When they're rotating the other way around, they'll be rotating closer to each other (Think of the points touching the bar. After a quarter spin they'll be touching each other. Rotating the other way around it will need 3/4.) The pulley that is producing more Force will tend to push it towards the other, making D smaller and smaller until it pushed a bit too much and the other one wins, and thus the system is an astable oscillator. If you spun them towards each other really slowly you'd probably reach a point where the bar barely moves.

Hope that helps. I don't feel like formalizing the answer, but it should be understandable.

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If you carefully observe the video you will see that in the first 2 cases the rod has been placed not exactly at the center, but a little off, this will, as anybody can guess puts uneven weights on the pulleys, so the pulley which has more weight offers greater friction and becomes more dominant.

In the third case he places the rod exactly at the center and it moves to and fro.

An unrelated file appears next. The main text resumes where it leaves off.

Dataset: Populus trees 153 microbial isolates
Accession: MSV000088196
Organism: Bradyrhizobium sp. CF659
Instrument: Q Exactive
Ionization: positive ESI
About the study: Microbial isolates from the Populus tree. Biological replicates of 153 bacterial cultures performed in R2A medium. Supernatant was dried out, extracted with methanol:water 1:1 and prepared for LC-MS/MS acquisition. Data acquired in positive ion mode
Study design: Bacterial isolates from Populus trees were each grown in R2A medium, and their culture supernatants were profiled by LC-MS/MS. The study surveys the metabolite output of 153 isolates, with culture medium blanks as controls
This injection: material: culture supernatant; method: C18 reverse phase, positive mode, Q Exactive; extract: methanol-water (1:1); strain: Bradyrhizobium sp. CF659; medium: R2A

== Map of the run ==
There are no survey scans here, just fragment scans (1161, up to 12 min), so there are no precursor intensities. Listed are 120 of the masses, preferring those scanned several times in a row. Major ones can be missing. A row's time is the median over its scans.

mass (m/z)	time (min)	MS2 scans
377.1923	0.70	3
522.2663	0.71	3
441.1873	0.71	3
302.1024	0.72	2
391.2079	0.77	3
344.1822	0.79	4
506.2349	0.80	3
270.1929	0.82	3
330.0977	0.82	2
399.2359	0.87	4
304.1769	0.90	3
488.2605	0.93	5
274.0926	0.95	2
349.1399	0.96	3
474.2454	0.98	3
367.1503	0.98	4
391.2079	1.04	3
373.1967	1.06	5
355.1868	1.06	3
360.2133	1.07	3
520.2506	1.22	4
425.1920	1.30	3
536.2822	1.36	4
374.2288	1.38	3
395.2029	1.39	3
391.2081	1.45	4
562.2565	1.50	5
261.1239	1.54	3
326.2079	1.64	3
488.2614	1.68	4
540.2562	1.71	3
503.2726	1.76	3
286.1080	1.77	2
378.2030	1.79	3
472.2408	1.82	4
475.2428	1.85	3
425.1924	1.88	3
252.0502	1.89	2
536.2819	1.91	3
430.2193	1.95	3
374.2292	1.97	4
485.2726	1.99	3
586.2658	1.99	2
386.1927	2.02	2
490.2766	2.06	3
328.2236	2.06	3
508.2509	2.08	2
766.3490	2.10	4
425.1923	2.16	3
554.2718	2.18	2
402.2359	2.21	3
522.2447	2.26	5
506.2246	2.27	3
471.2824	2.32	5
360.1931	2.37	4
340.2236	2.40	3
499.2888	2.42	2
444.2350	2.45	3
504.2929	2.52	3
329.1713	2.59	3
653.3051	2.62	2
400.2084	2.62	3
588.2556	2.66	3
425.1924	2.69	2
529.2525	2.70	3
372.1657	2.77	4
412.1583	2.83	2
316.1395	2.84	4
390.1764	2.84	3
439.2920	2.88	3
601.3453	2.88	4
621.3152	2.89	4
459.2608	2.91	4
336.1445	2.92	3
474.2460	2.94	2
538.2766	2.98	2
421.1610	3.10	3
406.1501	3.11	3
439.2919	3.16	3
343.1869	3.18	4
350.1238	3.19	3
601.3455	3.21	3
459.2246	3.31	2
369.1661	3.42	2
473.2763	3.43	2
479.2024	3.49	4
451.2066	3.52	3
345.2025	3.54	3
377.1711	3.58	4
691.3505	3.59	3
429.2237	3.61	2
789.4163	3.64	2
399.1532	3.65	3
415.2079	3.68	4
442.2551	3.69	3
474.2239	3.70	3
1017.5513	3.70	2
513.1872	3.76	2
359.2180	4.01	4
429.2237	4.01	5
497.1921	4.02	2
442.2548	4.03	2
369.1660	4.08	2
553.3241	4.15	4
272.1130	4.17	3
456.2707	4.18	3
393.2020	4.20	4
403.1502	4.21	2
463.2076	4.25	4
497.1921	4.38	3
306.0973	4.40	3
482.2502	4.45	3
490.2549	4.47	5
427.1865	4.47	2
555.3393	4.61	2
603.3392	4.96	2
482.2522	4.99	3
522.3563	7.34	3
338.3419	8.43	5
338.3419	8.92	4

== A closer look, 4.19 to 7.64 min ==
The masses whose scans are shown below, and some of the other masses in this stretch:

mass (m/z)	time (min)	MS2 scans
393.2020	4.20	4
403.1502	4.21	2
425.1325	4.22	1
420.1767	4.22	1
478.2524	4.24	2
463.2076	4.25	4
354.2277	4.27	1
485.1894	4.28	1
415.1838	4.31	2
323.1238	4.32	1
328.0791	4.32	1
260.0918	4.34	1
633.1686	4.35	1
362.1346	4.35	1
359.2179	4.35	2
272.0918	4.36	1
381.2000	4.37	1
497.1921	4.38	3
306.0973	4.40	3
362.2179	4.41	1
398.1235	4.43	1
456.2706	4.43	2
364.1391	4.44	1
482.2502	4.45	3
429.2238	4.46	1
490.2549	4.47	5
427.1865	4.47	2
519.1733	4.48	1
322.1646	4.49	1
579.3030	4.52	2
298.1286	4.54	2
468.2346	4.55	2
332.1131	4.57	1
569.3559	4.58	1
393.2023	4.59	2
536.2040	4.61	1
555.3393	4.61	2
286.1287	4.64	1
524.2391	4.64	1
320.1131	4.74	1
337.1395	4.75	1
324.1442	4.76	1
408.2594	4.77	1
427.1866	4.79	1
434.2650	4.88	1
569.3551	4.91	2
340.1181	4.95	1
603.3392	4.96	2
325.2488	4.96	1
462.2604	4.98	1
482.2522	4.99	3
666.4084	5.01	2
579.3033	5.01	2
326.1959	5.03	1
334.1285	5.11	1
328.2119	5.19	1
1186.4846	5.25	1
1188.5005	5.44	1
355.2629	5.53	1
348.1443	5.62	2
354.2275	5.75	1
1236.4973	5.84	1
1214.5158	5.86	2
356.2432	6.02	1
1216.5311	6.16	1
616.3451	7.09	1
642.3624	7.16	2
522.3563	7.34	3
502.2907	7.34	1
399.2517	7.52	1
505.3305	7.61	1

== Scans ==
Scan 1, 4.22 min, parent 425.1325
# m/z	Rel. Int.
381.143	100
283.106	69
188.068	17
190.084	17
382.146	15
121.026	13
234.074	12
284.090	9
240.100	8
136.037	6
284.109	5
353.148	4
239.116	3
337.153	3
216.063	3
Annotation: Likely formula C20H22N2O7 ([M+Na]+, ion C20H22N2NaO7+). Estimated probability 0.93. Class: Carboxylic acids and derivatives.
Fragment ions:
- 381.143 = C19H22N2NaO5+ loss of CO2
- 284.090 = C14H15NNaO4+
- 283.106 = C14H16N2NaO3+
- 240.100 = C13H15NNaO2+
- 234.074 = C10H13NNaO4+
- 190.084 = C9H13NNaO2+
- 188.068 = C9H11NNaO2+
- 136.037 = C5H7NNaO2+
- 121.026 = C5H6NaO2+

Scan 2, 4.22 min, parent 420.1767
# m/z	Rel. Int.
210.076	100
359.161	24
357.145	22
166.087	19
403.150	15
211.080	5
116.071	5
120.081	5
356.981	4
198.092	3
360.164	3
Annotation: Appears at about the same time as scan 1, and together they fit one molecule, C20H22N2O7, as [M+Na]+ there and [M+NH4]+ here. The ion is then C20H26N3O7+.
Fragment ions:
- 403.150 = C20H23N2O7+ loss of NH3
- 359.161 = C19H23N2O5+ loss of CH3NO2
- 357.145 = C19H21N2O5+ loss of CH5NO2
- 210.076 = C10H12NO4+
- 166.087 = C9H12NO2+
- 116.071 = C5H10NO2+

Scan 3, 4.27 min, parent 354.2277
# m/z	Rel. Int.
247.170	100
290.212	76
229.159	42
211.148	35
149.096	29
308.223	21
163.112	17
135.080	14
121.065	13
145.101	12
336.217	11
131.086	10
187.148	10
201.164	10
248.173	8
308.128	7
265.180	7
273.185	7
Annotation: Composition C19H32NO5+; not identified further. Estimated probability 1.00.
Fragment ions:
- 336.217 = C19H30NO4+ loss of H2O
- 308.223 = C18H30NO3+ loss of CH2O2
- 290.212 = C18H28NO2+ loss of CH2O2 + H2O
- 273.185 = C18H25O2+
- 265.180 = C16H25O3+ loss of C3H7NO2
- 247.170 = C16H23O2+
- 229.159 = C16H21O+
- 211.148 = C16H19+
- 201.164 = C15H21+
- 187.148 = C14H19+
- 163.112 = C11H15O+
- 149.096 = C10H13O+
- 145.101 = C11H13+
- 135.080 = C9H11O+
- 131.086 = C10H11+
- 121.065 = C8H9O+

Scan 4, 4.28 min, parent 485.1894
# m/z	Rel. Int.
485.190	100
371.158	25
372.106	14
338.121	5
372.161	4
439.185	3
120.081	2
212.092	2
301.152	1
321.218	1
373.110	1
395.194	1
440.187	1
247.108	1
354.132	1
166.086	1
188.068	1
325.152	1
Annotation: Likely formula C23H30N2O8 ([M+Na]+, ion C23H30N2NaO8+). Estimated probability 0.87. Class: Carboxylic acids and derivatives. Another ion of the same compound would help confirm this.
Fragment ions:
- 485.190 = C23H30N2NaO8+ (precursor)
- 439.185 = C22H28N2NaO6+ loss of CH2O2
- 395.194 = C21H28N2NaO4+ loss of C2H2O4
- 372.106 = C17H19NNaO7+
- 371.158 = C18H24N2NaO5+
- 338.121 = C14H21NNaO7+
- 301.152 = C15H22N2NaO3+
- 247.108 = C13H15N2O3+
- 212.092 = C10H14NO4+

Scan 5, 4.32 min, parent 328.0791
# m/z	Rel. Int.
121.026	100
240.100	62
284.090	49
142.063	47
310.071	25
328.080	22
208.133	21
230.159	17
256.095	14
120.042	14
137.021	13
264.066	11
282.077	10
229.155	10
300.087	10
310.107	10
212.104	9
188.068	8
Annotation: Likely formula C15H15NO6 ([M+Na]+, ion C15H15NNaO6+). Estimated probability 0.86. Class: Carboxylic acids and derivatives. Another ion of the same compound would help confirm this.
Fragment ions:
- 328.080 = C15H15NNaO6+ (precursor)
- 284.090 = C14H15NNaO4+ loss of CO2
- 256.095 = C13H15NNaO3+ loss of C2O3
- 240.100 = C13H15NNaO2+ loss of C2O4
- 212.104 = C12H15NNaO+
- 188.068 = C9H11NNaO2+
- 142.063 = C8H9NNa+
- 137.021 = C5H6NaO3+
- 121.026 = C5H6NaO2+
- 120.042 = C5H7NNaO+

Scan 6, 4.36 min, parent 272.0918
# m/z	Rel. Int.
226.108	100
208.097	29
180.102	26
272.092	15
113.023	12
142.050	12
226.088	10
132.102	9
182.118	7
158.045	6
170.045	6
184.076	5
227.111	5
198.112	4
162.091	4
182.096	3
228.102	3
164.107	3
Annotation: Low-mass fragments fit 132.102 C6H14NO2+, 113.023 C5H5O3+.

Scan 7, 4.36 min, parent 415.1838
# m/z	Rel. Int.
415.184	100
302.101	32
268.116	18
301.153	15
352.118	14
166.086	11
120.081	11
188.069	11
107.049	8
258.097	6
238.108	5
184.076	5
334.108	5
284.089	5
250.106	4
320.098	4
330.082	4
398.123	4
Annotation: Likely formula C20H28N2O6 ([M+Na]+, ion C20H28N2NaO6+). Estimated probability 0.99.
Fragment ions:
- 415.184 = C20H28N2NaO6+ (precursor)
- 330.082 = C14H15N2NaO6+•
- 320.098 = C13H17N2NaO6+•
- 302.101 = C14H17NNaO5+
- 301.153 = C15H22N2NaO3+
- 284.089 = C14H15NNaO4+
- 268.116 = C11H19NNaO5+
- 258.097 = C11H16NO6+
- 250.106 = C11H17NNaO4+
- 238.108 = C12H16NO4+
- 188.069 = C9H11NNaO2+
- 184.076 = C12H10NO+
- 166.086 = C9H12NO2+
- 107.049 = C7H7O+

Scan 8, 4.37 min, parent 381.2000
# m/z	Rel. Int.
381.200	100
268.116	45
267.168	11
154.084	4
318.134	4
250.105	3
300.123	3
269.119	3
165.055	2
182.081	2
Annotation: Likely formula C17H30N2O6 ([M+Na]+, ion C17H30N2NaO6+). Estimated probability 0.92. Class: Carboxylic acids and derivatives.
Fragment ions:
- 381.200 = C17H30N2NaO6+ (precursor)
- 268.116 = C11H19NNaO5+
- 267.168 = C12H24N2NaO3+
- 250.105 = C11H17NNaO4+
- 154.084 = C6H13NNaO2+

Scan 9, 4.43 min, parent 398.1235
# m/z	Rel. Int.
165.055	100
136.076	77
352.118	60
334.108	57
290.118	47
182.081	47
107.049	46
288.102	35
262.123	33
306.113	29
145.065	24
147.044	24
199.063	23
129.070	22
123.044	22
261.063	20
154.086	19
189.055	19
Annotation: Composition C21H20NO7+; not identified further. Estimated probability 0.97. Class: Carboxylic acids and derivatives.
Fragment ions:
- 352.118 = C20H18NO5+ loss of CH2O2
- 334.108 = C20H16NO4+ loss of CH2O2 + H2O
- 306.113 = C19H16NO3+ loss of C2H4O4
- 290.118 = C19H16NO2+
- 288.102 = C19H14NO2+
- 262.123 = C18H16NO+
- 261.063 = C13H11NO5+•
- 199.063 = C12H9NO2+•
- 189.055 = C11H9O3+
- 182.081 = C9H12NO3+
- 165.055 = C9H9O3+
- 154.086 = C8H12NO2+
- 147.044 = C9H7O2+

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  • $\begingroup$ No, in the last case, he moves the pulley in the opposite direction. There’s nothing needed with the exact centre here! $\endgroup$ – Aaryan Dewan Dec 29 '15 at 15:59
  • $\begingroup$ It has nothing to do with moving clockwise or anti (assuming perfectly symmetrical systems), it needs to be in the center to not to move to and fro $\endgroup$ – Oswald Dec 29 '15 at 16:02
  • $\begingroup$ No. Not at all. Can you prove that? $\endgroup$ – Aaryan Dewan Dec 29 '15 at 16:12
  • $\begingroup$ See Gert's answer for the math, when it is placed at the center $F_1=F_2$ which implies that the frictional forces are equal, and they are in opposite directions. $\endgroup$ – Oswald Dec 29 '15 at 16:19